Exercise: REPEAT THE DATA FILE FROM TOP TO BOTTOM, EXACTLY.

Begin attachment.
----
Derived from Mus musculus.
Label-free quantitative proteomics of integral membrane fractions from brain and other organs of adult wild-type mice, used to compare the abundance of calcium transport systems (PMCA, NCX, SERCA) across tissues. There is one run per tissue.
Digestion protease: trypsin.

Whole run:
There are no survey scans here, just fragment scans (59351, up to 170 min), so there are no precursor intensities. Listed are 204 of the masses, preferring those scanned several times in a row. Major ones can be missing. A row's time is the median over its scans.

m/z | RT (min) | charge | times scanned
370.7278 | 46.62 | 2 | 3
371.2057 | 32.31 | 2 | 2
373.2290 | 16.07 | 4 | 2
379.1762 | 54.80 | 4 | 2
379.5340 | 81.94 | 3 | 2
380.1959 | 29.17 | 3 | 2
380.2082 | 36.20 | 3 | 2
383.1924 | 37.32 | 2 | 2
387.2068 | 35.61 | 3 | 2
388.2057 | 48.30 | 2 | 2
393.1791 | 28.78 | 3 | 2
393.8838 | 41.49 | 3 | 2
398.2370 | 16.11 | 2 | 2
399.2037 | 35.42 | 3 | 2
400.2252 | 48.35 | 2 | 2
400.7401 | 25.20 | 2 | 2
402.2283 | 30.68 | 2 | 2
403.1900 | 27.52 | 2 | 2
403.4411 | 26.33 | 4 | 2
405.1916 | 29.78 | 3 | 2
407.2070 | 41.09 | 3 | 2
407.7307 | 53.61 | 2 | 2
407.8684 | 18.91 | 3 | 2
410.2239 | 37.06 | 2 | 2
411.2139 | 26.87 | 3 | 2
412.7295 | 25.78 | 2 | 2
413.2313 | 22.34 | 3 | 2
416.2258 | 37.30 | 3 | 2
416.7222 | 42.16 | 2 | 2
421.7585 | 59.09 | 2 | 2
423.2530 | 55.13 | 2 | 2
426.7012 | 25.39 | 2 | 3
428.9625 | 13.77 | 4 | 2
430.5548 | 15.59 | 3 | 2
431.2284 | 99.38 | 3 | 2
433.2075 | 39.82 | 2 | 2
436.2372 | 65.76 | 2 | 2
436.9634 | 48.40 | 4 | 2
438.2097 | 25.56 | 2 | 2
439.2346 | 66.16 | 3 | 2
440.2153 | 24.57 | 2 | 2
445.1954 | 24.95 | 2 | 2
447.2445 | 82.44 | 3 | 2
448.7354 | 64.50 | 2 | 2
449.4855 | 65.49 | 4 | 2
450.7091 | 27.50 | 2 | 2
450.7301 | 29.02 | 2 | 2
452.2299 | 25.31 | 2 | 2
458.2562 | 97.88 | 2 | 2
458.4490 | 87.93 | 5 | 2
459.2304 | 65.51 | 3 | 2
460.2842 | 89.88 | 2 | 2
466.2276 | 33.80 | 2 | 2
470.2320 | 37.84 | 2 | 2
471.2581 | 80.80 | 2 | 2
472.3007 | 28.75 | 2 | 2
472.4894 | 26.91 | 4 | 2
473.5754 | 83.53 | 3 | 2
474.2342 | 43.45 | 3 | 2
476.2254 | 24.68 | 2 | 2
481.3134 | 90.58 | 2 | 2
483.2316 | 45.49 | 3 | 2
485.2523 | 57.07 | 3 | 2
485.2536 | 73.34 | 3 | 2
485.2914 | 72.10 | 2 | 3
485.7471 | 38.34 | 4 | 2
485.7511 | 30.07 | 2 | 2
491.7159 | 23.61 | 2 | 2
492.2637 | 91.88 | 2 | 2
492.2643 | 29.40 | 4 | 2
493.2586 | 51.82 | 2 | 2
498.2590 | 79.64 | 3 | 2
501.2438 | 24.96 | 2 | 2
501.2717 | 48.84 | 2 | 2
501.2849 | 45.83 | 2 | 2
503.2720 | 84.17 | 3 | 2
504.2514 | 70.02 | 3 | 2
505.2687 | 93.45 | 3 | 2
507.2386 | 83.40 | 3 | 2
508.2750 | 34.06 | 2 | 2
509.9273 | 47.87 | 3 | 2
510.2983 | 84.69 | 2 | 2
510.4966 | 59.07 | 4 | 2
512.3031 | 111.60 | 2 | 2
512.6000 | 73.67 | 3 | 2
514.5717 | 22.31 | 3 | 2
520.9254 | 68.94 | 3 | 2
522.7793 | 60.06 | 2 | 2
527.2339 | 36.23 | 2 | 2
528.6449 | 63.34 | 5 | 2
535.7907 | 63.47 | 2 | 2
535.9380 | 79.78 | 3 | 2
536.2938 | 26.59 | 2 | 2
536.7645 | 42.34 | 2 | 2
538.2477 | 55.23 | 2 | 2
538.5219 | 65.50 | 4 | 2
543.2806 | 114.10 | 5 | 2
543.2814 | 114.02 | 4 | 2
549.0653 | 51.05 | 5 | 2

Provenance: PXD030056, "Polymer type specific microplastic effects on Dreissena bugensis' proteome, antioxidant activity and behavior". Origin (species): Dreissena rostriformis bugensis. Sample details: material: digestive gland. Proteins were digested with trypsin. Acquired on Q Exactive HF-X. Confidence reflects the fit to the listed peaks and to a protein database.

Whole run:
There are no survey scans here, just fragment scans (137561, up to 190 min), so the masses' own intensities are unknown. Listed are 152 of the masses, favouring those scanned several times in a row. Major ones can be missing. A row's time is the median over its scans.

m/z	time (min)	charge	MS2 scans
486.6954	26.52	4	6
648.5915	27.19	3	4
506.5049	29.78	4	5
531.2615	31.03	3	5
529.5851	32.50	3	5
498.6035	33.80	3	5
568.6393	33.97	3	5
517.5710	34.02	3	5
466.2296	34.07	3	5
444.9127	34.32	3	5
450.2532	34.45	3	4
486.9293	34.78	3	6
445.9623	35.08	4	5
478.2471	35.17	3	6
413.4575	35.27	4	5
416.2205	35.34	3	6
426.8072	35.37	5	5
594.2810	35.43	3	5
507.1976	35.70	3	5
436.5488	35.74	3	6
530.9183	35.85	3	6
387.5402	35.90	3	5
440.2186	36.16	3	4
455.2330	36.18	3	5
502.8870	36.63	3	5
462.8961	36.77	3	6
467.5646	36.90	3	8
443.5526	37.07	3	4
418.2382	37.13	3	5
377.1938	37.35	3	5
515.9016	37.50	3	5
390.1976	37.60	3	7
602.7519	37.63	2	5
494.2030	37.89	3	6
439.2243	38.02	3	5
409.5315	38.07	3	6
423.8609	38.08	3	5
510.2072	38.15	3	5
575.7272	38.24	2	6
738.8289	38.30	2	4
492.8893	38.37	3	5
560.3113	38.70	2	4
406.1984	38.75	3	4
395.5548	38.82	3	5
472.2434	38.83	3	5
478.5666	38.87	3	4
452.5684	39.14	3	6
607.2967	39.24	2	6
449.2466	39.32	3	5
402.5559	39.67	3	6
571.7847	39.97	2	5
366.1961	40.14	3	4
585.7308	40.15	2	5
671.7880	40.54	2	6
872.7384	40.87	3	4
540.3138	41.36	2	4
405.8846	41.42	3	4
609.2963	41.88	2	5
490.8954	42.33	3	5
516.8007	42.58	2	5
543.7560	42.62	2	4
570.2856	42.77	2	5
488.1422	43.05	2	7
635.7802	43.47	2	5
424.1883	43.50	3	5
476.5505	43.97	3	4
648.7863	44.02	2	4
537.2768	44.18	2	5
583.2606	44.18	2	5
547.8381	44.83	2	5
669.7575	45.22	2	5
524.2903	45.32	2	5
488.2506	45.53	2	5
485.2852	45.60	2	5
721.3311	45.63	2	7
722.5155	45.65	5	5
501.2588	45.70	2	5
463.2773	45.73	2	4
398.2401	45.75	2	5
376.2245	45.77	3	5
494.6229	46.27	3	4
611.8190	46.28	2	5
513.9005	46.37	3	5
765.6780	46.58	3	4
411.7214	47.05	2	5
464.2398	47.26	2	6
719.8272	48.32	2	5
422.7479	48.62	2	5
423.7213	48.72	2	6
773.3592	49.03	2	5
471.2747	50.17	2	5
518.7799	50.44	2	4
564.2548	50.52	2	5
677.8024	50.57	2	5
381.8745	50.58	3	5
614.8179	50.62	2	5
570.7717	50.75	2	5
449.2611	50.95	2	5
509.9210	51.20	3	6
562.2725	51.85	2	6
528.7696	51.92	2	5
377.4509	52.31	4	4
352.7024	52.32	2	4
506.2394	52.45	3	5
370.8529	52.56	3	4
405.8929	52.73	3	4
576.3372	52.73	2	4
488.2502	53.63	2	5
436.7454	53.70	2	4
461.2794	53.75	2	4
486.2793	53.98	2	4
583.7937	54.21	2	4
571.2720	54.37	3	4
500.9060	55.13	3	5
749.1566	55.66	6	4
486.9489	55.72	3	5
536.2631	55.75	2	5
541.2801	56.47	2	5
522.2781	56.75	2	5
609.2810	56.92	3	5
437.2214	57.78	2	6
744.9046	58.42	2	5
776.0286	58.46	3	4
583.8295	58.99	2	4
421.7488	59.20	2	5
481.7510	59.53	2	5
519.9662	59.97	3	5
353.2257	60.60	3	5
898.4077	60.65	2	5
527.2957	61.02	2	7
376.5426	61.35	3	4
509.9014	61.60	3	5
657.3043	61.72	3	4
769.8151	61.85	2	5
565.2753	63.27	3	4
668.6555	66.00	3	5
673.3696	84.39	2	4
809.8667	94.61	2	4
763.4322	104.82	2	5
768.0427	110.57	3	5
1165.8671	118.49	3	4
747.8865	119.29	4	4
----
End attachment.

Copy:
Derived from Mus musculus.
Label-free quantitative proteomics of integral membrane fractions from brain and other organs of adult wild-type mice, used to compare the abundance of calcium transport systems (PMCA, NCX, SERCA) across tissues. There is one run per tissue.
Digestion protease: trypsin.

Whole run:
There are no survey scans here, just fragment scans (59351, up to 170 min), so there are no precursor intensities. Listed are 204 of the masses, preferring those scanned several times in a row. Major ones can be missing. A row's time is the median over its scans.

m/z | RT (min) | charge | times scanned
370.7278 | 46.62 | 2 | 3
371.2057 | 32.31 | 2 | 2
373.2290 | 16.07 | 4 | 2
379.1762 | 54.80 | 4 | 2
379.5340 | 81.94 | 3 | 2
380.1959 | 29.17 | 3 | 2
380.2082 | 36.20 | 3 | 2
383.1924 | 37.32 | 2 | 2
387.2068 | 35.61 | 3 | 2
388.2057 | 48.30 | 2 | 2
393.1791 | 28.78 | 3 | 2
393.8838 | 41.49 | 3 | 2
398.2370 | 16.11 | 2 | 2
399.2037 | 35.42 | 3 | 2
400.2252 | 48.35 | 2 | 2
400.7401 | 25.20 | 2 | 2
402.2283 | 30.68 | 2 | 2
403.1900 | 27.52 | 2 | 2
403.4411 | 26.33 | 4 | 2
405.1916 | 29.78 | 3 | 2
407.2070 | 41.09 | 3 | 2
407.7307 | 53.61 | 2 | 2
407.8684 | 18.91 | 3 | 2
410.2239 | 37.06 | 2 | 2
411.2139 | 26.87 | 3 | 2
412.7295 | 25.78 | 2 | 2
413.2313 | 22.34 | 3 | 2
416.2258 | 37.30 | 3 | 2
416.7222 | 42.16 | 2 | 2
421.7585 | 59.09 | 2 | 2
423.2530 | 55.13 | 2 | 2
426.7012 | 25.39 | 2 | 3
428.9625 | 13.77 | 4 | 2
430.5548 | 15.59 | 3 | 2
431.2284 | 99.38 | 3 | 2
433.2075 | 39.82 | 2 | 2
436.2372 | 65.76 | 2 | 2
436.9634 | 48.40 | 4 | 2
438.2097 | 25.56 | 2 | 2
439.2346 | 66.16 | 3 | 2
440.2153 | 24.57 | 2 | 2
445.1954 | 24.95 | 2 | 2
447.2445 | 82.44 | 3 | 2
448.7354 | 64.50 | 2 | 2
449.4855 | 65.49 | 4 | 2
450.7091 | 27.50 | 2 | 2
450.7301 | 29.02 | 2 | 2
452.2299 | 25.31 | 2 | 2
458.2562 | 97.88 | 2 | 2
458.4490 | 87.93 | 5 | 2
459.2304 | 65.51 | 3 | 2
460.2842 | 89.88 | 2 | 2
466.2276 | 33.80 | 2 | 2
470.2320 | 37.84 | 2 | 2
471.2581 | 80.80 | 2 | 2
472.3007 | 28.75 | 2 | 2
472.4894 | 26.91 | 4 | 2
473.5754 | 83.53 | 3 | 2
474.2342 | 43.45 | 3 | 2
476.2254 | 24.68 | 2 | 2
481.3134 | 90.58 | 2 | 2
483.2316 | 45.49 | 3 | 2
485.2523 | 57.07 | 3 | 2
485.2536 | 73.34 | 3 | 2
485.2914 | 72.10 | 2 | 3
485.7471 | 38.34 | 4 | 2
485.7511 | 30.07 | 2 | 2
491.7159 | 23.61 | 2 | 2
492.2637 | 91.88 | 2 | 2
492.2643 | 29.40 | 4 | 2
493.2586 | 51.82 | 2 | 2
498.2590 | 79.64 | 3 | 2
501.2438 | 24.96 | 2 | 2
501.2717 | 48.84 | 2 | 2
501.2849 | 45.83 | 2 | 2
503.2720 | 84.17 | 3 | 2
504.2514 | 70.02 | 3 | 2
505.2687 | 93.45 | 3 | 2
507.2386 | 83.40 | 3 | 2
508.2750 | 34.06 | 2 | 2
509.9273 | 47.87 | 3 | 2
510.2983 | 84.69 | 2 | 2
510.4966 | 59.07 | 4 | 2
512.3031 | 111.60 | 2 | 2
512.6000 | 73.67 | 3 | 2
514.5717 | 22.31 | 3 | 2
520.9254 | 68.94 | 3 | 2
522.7793 | 60.06 | 2 | 2
527.2339 | 36.23 | 2 | 2
528.6449 | 63.34 | 5 | 2
535.7907 | 63.47 | 2 | 2
535.9380 | 79.78 | 3 | 2
536.2938 | 26.59 | 2 | 2
536.7645 | 42.34 | 2 | 2
538.2477 | 55.23 | 2 | 2
538.5219 | 65.50 | 4 | 2
543.2806 | 114.10 | 5 | 2
543.2814 | 114.02 | 4 | 2
549.0653 | 51.05 | 5 | 2

Provenance: PXD030056, "Polymer type specific microplastic effects on Dreissena bugensis' proteome, antioxidant activity and behavior". Origin (species): Dreissena rostriformis bugensis. Sample details: material: digestive gland. Proteins were digested with trypsin. Acquired on Q Exactive HF-X. Confidence reflects the fit to the listed peaks and to a protein database.

Whole run:
There are no survey scans here, just fragment scans (137561, up to 190 min), so the masses' own intensities are unknown. Listed are 152 of the masses, favouring those scanned several times in a row. Major ones can be missing. A row's time is the median over its scans.

m/z	time (min)	charge	MS2 scans
486.6954	26.52	4	6
648.5915	27.19	3	4
506.5049	29.78	4	5
531.2615	31.03	3	5
529.5851	32.50	3	5
498.6035	33.80	3	5
568.6393	33.97	3	5
517.5710	34.02	3	5
466.2296	34.07	3	5
444.9127	34.32	3	5
450.2532	34.45	3	4
486.9293	34.78	3	6
445.9623	35.08	4	5
478.2471	35.17	3	6
413.4575	35.27	4	5
416.2205	35.34	3	6
426.8072	35.37	5	5
594.2810	35.43	3	5
507.1976	35.70	3	5
436.5488	35.74	3	6
530.9183	35.85	3	6
387.5402	35.90	3	5
440.2186	36.16	3	4
455.2330	36.18	3	5
502.8870	36.63	3	5
462.8961	36.77	3	6
467.5646	36.90	3	8
443.5526	37.07	3	4
418.2382	37.13	3	5
377.1938	37.35	3	5
515.9016	37.50	3	5
390.1976	37.60	3	7
602.7519	37.63	2	5
494.2030	37.89	3	6
439.2243	38.02	3	5
409.5315	38.07	3	6
423.8609	38.08	3	5
510.2072	38.15	3	5
575.7272	38.24	2	6
738.8289	38.30	2	4
492.8893	38.37	3	5
560.3113	38.70	2	4
406.1984	38.75	3	4
395.5548	38.82	3	5
472.2434	38.83	3	5
478.5666	38.87	3	4
452.5684	39.14	3	6
607.2967	39.24	2	6
449.2466	39.32	3	5
402.5559	39.67	3	6
571.7847	39.97	2	5
366.1961	40.14	3	4
585.7308	40.15	2	5
671.7880	40.54	2	6
872.7384	40.87	3	4
540.3138	41.36	2	4
405.8846	41.42	3	4
609.2963	41.88	2	5
490.8954	42.33	3	5
516.8007	42.58	2	5
543.7560	42.62	2	4
570.2856	42.77	2	5
488.1422	43.05	2	7
635.7802	43.47	2	5
424.1883	43.50	3	5
476.5505	43.97	3	4
648.7863	44.02	2	4
537.2768	44.18	2	5
583.2606	44.18	2	5
547.8381	44.83	2	5
669.7575	45.22	2	5
524.2903	45.32	2	5
488.2506	45.53	2	5
485.2852	45.60	2	5
721.3311	45.63	2	7
722.5155	45.65	5	5
501.2588	45.70	2	5
463.2773	45.73	2	4
398.2401	45.75	2	5
376.2245	45.77	3	5
494.6229	46.27	3	4
611.8190	46.28	2	5
513.9005	46.37	3	5
765.6780	46.58	3	4
411.7214	47.05	2	5
464.2398	47.26	2	6
719.8272	48.32	2	5
422.7479	48.62	2	5
423.7213	48.72	2	6
773.3592	49.03	2	5
471.2747	50.17	2	5
518.7799	50.44	2	4
564.2548	50.52	2	5
677.8024	50.57	2	5
381.8745	50.58	3	5
614.8179	50.62	2	5
570.7717	50.75	2	5
449.2611	50.95	2	5
509.9210	51.20	3	6
562.2725	51.85	2	6
528.7696	51.92	2	5
377.4509	52.31	4	4
352.7024	52.32	2	4
506.2394	52.45	3	5
370.8529	52.56	3	4
405.8929	52.73	3	4
576.3372	52.73	2	4
488.2502	53.63	2	5
436.7454	53.70	2	4
461.2794	53.75	2	4
486.2793	53.98	2	4
583.7937	54.21	2	4
571.2720	54.37	3	4
500.9060	55.13	3	5
749.1566	55.66	6	4
486.9489	55.72	3	5
536.2631	55.75	2	5
541.2801	56.47	2	5
522.2781	56.75	2	5
609.2810	56.92	3	5
437.2214	57.78	2	6
744.9046	58.42	2	5
776.0286	58.46	3	4
583.8295	58.99	2	4
421.7488	59.20	2	5
481.7510	59.53	2	5
519.9662	59.97	3	5
353.2257	60.60	3	5
898.4077	60.65	2	5
527.2957	61.02	2	7
376.5426	61.35	3	4
509.9014	61.60	3	5
657.3043	61.72	3	4
769.8151	61.85	2	5
565.2753	63.27	3	4
668.6555	66.00	3	5
673.3696	84.39	2	4
809.8667	94.61	2	4
763.4322	104.82	2	5
768.0427	110.57	3	5
1165.8671	118.49	3	4
747.8865	119.29	4	4